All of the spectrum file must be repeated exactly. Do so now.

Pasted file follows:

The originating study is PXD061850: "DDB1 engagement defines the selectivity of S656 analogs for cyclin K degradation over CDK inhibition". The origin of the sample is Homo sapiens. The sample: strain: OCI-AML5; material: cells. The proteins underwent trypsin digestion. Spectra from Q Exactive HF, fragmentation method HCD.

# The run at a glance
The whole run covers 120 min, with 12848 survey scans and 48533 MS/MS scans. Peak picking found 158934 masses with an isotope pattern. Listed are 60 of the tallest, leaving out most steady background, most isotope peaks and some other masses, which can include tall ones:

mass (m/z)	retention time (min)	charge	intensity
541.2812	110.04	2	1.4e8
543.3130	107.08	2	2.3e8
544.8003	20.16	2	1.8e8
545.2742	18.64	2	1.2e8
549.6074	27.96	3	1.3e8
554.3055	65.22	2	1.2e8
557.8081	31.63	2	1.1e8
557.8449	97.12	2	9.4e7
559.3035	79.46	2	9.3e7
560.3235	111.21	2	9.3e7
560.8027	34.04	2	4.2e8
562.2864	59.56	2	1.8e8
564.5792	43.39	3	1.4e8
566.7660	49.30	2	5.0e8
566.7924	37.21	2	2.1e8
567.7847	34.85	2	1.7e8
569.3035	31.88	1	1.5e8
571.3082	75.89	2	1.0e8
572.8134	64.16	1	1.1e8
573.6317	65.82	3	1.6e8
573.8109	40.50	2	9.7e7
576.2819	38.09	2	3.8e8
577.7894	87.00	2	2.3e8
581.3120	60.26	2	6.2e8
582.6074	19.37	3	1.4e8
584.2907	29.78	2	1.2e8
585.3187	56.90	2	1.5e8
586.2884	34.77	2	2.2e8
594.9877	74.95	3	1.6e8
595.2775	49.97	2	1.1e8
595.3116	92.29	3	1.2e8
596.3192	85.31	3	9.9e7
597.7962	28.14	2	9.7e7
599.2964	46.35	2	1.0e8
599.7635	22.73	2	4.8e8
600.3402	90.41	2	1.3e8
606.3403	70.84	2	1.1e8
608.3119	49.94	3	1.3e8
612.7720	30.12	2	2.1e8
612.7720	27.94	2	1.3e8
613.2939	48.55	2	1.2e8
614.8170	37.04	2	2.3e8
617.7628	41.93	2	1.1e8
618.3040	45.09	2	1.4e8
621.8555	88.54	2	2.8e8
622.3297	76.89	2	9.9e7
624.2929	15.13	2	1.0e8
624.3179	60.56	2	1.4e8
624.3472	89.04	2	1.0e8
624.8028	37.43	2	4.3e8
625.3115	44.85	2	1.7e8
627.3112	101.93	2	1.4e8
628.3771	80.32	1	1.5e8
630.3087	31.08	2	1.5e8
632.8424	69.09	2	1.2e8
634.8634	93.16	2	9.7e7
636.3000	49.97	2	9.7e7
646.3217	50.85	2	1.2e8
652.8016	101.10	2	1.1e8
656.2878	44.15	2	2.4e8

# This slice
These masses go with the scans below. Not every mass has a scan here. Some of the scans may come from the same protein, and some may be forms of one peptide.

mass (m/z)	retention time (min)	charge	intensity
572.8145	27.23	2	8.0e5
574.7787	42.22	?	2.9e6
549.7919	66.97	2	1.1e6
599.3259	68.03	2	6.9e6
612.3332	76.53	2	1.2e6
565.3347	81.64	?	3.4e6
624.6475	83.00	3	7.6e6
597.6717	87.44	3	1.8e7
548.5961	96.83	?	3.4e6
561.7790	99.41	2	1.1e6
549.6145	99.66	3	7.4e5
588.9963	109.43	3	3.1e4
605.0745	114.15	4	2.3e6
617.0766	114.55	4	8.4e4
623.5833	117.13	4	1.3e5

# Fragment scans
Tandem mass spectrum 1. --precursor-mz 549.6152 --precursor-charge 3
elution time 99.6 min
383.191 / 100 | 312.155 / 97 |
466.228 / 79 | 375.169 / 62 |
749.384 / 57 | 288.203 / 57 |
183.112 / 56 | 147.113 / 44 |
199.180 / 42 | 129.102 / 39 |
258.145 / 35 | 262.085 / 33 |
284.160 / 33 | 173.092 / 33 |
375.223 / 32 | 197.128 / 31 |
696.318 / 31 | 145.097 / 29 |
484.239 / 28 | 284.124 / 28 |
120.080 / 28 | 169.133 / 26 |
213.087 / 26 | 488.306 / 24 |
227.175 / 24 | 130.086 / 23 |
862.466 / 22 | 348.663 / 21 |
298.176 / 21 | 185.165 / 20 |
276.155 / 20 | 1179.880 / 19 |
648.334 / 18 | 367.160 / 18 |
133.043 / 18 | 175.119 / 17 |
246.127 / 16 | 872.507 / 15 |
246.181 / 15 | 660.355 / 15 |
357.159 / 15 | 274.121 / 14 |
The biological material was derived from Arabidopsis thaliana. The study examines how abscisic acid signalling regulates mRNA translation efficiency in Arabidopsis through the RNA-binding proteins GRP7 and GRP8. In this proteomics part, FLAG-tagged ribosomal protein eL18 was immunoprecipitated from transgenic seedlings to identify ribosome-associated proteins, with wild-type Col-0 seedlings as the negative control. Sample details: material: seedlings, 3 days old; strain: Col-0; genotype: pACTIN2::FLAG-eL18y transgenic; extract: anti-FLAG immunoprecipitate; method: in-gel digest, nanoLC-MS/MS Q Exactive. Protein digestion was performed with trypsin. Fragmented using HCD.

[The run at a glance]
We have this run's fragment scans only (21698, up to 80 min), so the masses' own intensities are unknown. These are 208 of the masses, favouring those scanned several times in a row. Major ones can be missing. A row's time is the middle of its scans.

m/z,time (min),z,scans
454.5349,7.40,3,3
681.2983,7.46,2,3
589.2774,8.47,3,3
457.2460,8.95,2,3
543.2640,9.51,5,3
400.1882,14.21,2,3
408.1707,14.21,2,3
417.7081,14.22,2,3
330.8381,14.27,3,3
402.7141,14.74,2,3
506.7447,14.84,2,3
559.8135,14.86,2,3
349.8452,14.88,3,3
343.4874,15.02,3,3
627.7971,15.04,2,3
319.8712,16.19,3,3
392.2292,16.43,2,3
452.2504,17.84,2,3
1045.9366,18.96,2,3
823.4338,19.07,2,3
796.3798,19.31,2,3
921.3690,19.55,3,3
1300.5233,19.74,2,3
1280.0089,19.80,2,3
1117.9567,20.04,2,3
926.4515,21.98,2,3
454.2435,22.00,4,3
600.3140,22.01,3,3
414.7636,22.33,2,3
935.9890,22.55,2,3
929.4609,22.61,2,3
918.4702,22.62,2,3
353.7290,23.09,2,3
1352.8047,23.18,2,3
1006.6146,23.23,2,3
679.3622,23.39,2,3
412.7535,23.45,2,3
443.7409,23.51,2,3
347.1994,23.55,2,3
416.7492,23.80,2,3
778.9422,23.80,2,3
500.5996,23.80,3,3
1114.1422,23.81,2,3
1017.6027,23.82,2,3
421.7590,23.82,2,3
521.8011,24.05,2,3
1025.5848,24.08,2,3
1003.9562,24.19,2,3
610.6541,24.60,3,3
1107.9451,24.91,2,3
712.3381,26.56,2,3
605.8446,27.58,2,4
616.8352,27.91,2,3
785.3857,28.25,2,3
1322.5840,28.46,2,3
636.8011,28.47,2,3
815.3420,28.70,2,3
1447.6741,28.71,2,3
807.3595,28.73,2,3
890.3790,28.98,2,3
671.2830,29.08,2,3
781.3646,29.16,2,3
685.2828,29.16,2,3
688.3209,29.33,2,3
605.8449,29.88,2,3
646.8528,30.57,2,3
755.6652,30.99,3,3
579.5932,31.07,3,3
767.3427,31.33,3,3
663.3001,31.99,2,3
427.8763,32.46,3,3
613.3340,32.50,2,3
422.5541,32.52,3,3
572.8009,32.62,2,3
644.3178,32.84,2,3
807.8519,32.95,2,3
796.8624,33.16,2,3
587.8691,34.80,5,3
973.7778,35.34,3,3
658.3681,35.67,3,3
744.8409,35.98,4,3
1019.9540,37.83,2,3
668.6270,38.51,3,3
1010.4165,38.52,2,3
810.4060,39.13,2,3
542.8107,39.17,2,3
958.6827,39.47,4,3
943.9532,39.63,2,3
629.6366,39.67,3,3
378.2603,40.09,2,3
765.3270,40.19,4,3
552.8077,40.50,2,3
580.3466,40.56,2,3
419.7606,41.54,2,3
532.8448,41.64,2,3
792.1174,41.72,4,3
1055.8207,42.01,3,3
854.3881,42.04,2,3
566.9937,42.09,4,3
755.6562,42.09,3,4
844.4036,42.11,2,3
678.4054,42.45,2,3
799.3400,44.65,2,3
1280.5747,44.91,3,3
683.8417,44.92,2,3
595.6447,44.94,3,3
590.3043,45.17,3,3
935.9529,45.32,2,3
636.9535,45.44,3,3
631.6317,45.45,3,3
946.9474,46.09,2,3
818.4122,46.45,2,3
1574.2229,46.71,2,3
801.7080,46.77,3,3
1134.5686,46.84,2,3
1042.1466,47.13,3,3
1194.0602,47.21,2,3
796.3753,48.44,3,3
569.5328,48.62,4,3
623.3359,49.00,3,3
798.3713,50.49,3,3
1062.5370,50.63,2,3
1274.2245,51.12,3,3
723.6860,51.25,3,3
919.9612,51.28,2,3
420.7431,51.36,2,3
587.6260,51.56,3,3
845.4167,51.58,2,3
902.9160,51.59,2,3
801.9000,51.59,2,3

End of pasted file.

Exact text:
The originating study is PXD061850: "DDB1 engagement defines the selectivity of S656 analogs for cyclin K degradation over CDK inhibition". The origin of the sample is Homo sapiens. The sample: strain: OCI-AML5; material: cells. The proteins underwent trypsin digestion. Spectra from Q Exactive HF, fragmentation method HCD.

# The run at a glance
The whole run covers 120 min, with 12848 survey scans and 48533 MS/MS scans. Peak picking found 158934 masses with an isotope pattern. Listed are 60 of the tallest, leaving out most steady background, most isotope peaks and some other masses, which can include tall ones:

mass (m/z)	retention time (min)	charge	intensity
541.2812	110.04	2	1.4e8
543.3130	107.08	2	2.3e8
544.8003	20.16	2	1.8e8
545.2742	18.64	2	1.2e8
549.6074	27.96	3	1.3e8
554.3055	65.22	2	1.2e8
557.8081	31.63	2	1.1e8
557.8449	97.12	2	9.4e7
559.3035	79.46	2	9.3e7
560.3235	111.21	2	9.3e7
560.8027	34.04	2	4.2e8
562.2864	59.56	2	1.8e8
564.5792	43.39	3	1.4e8
566.7660	49.30	2	5.0e8
566.7924	37.21	2	2.1e8
567.7847	34.85	2	1.7e8
569.3035	31.88	1	1.5e8
571.3082	75.89	2	1.0e8
572.8134	64.16	1	1.1e8
573.6317	65.82	3	1.6e8
573.8109	40.50	2	9.7e7
576.2819	38.09	2	3.8e8
577.7894	87.00	2	2.3e8
581.3120	60.26	2	6.2e8
582.6074	19.37	3	1.4e8
584.2907	29.78	2	1.2e8
585.3187	56.90	2	1.5e8
586.2884	34.77	2	2.2e8
594.9877	74.95	3	1.6e8
595.2775	49.97	2	1.1e8
595.3116	92.29	3	1.2e8
596.3192	85.31	3	9.9e7
597.7962	28.14	2	9.7e7
599.2964	46.35	2	1.0e8
599.7635	22.73	2	4.8e8
600.3402	90.41	2	1.3e8
606.3403	70.84	2	1.1e8
608.3119	49.94	3	1.3e8
612.7720	30.12	2	2.1e8
612.7720	27.94	2	1.3e8
613.2939	48.55	2	1.2e8
614.8170	37.04	2	2.3e8
617.7628	41.93	2	1.1e8
618.3040	45.09	2	1.4e8
621.8555	88.54	2	2.8e8
622.3297	76.89	2	9.9e7
624.2929	15.13	2	1.0e8
624.3179	60.56	2	1.4e8
624.3472	89.04	2	1.0e8
624.8028	37.43	2	4.3e8
625.3115	44.85	2	1.7e8
627.3112	101.93	2	1.4e8
628.3771	80.32	1	1.5e8
630.3087	31.08	2	1.5e8
632.8424	69.09	2	1.2e8
634.8634	93.16	2	9.7e7
636.3000	49.97	2	9.7e7
646.3217	50.85	2	1.2e8
652.8016	101.10	2	1.1e8
656.2878	44.15	2	2.4e8

# This slice
These masses go with the scans below. Not every mass has a scan here. Some of the scans may come from the same protein, and some may be forms of one peptide.

mass (m/z)	retention time (min)	charge	intensity
572.8145	27.23	2	8.0e5
574.7787	42.22	?	2.9e6
549.7919	66.97	2	1.1e6
599.3259	68.03	2	6.9e6
612.3332	76.53	2	1.2e6
565.3347	81.64	?	3.4e6
624.6475	83.00	3	7.6e6
597.6717	87.44	3	1.8e7
548.5961	96.83	?	3.4e6
561.7790	99.41	2	1.1e6
549.6145	99.66	3	7.4e5
588.9963	109.43	3	3.1e4
605.0745	114.15	4	2.3e6
617.0766	114.55	4	8.4e4
623.5833	117.13	4	1.3e5

# Fragment scans
Tandem mass spectrum 1. --precursor-mz 549.6152 --precursor-charge 3
elution time 99.6 min
383.191 / 100 | 312.155 / 97 |
466.228 / 79 | 375.169 / 62 |
749.384 / 57 | 288.203 / 57 |
183.112 / 56 | 147.113 / 44 |
199.180 / 42 | 129.102 / 39 |
258.145 / 35 | 262.085 / 33 |
284.160 / 33 | 173.092 / 33 |
375.223 / 32 | 197.128 / 31 |
696.318 / 31 | 145.097 / 29 |
484.239 / 28 | 284.124 / 28 |
120.080 / 28 | 169.133 / 26 |
213.087 / 26 | 488.306 / 24 |
227.175 / 24 | 130.086 / 23 |
862.466 / 22 | 348.663 / 21 |
298.176 / 21 | 185.165 / 20 |
276.155 / 20 | 1179.880 / 19 |
648.334 / 18 | 367.160 / 18 |
133.043 / 18 | 175.119 / 17 |
246.127 / 16 | 872.507 / 15 |
246.181 / 15 | 660.355 / 15 |
357.159 / 15 | 274.121 / 14 |
The biological material was derived from Arabidopsis thaliana. The study examines how abscisic acid signalling regulates mRNA translation efficiency in Arabidopsis through the RNA-binding proteins GRP7 and GRP8. In this proteomics part, FLAG-tagged ribosomal protein eL18 was immunoprecipitated from transgenic seedlings to identify ribosome-associated proteins, with wild-type Col-0 seedlings as the negative control. Sample details: material: seedlings, 3 days old; strain: Col-0; genotype: pACTIN2::FLAG-eL18y transgenic; extract: anti-FLAG immunoprecipitate; method: in-gel digest, nanoLC-MS/MS Q Exactive. Protein digestion was performed with trypsin. Fragmented using HCD.

[The run at a glance]
We have this run's fragment scans only (21698, up to 80 min), so the masses' own intensities are unknown. These are 208 of the masses, favouring those scanned several times in a row. Major ones can be missing. A row's time is the middle of its scans.

m/z,time (min),z,scans
454.5349,7.40,3,3
681.2983,7.46,2,3
589.2774,8.47,3,3
457.2460,8.95,2,3
543.2640,9.51,5,3
400.1882,14.21,2,3
408.1707,14.21,2,3
417.7081,14.22,2,3
330.8381,14.27,3,3
402.7141,14.74,2,3
506.7447,14.84,2,3
559.8135,14.86,2,3
349.8452,14.88,3,3
343.4874,15.02,3,3
627.7971,15.04,2,3
319.8712,16.19,3,3
392.2292,16.43,2,3
452.2504,17.84,2,3
1045.9366,18.96,2,3
823.4338,19.07,2,3
796.3798,19.31,2,3
921.3690,19.55,3,3
1300.5233,19.74,2,3
1280.0089,19.80,2,3
1117.9567,20.04,2,3
926.4515,21.98,2,3
454.2435,22.00,4,3
600.3140,22.01,3,3
414.7636,22.33,2,3
935.9890,22.55,2,3
929.4609,22.61,2,3
918.4702,22.62,2,3
353.7290,23.09,2,3
1352.8047,23.18,2,3
1006.6146,23.23,2,3
679.3622,23.39,2,3
412.7535,23.45,2,3
443.7409,23.51,2,3
347.1994,23.55,2,3
416.7492,23.80,2,3
778.9422,23.80,2,3
500.5996,23.80,3,3
1114.1422,23.81,2,3
1017.6027,23.82,2,3
421.7590,23.82,2,3
521.8011,24.05,2,3
1025.5848,24.08,2,3
1003.9562,24.19,2,3
610.6541,24.60,3,3
1107.9451,24.91,2,3
712.3381,26.56,2,3
605.8446,27.58,2,4
616.8352,27.91,2,3
785.3857,28.25,2,3
1322.5840,28.46,2,3
636.8011,28.47,2,3
815.3420,28.70,2,3
1447.6741,28.71,2,3
807.3595,28.73,2,3
890.3790,28.98,2,3
671.2830,29.08,2,3
781.3646,29.16,2,3
685.2828,29.16,2,3
688.3209,29.33,2,3
605.8449,29.88,2,3
646.8528,30.57,2,3
755.6652,30.99,3,3
579.5932,31.07,3,3
767.3427,31.33,3,3
663.3001,31.99,2,3
427.8763,32.46,3,3
613.3340,32.50,2,3
422.5541,32.52,3,3
572.8009,32.62,2,3
644.3178,32.84,2,3
807.8519,32.95,2,3
796.8624,33.16,2,3
587.8691,34.80,5,3
973.7778,35.34,3,3
658.3681,35.67,3,3
744.8409,35.98,4,3
1019.9540,37.83,2,3
668.6270,38.51,3,3
1010.4165,38.52,2,3
810.4060,39.13,2,3
542.8107,39.17,2,3
958.6827,39.47,4,3
943.9532,39.63,2,3
629.6366,39.67,3,3
378.2603,40.09,2,3
765.3270,40.19,4,3
552.8077,40.50,2,3
580.3466,40.56,2,3
419.7606,41.54,2,3
532.8448,41.64,2,3
792.1174,41.72,4,3
1055.8207,42.01,3,3
854.3881,42.04,2,3
566.9937,42.09,4,3
755.6562,42.09,3,4
844.4036,42.11,2,3
678.4054,42.45,2,3
799.3400,44.65,2,3
1280.5747,44.91,3,3
683.8417,44.92,2,3
595.6447,44.94,3,3
590.3043,45.17,3,3
935.9529,45.32,2,3
636.9535,45.44,3,3
631.6317,45.45,3,3
946.9474,46.09,2,3
818.4122,46.45,2,3
1574.2229,46.71,2,3
801.7080,46.77,3,3
1134.5686,46.84,2,3
1042.1466,47.13,3,3
1194.0602,47.21,2,3
796.3753,48.44,3,3
569.5328,48.62,4,3
623.3359,49.00,3,3
798.3713,50.49,3,3
1062.5370,50.63,2,3
1274.2245,51.12,3,3
723.6860,51.25,3,3
919.9612,51.28,2,3
420.7431,51.36,2,3
587.6260,51.56,3,3
845.4167,51.58,2,3
902.9160,51.59,2,3
801.9000,51.59,2,3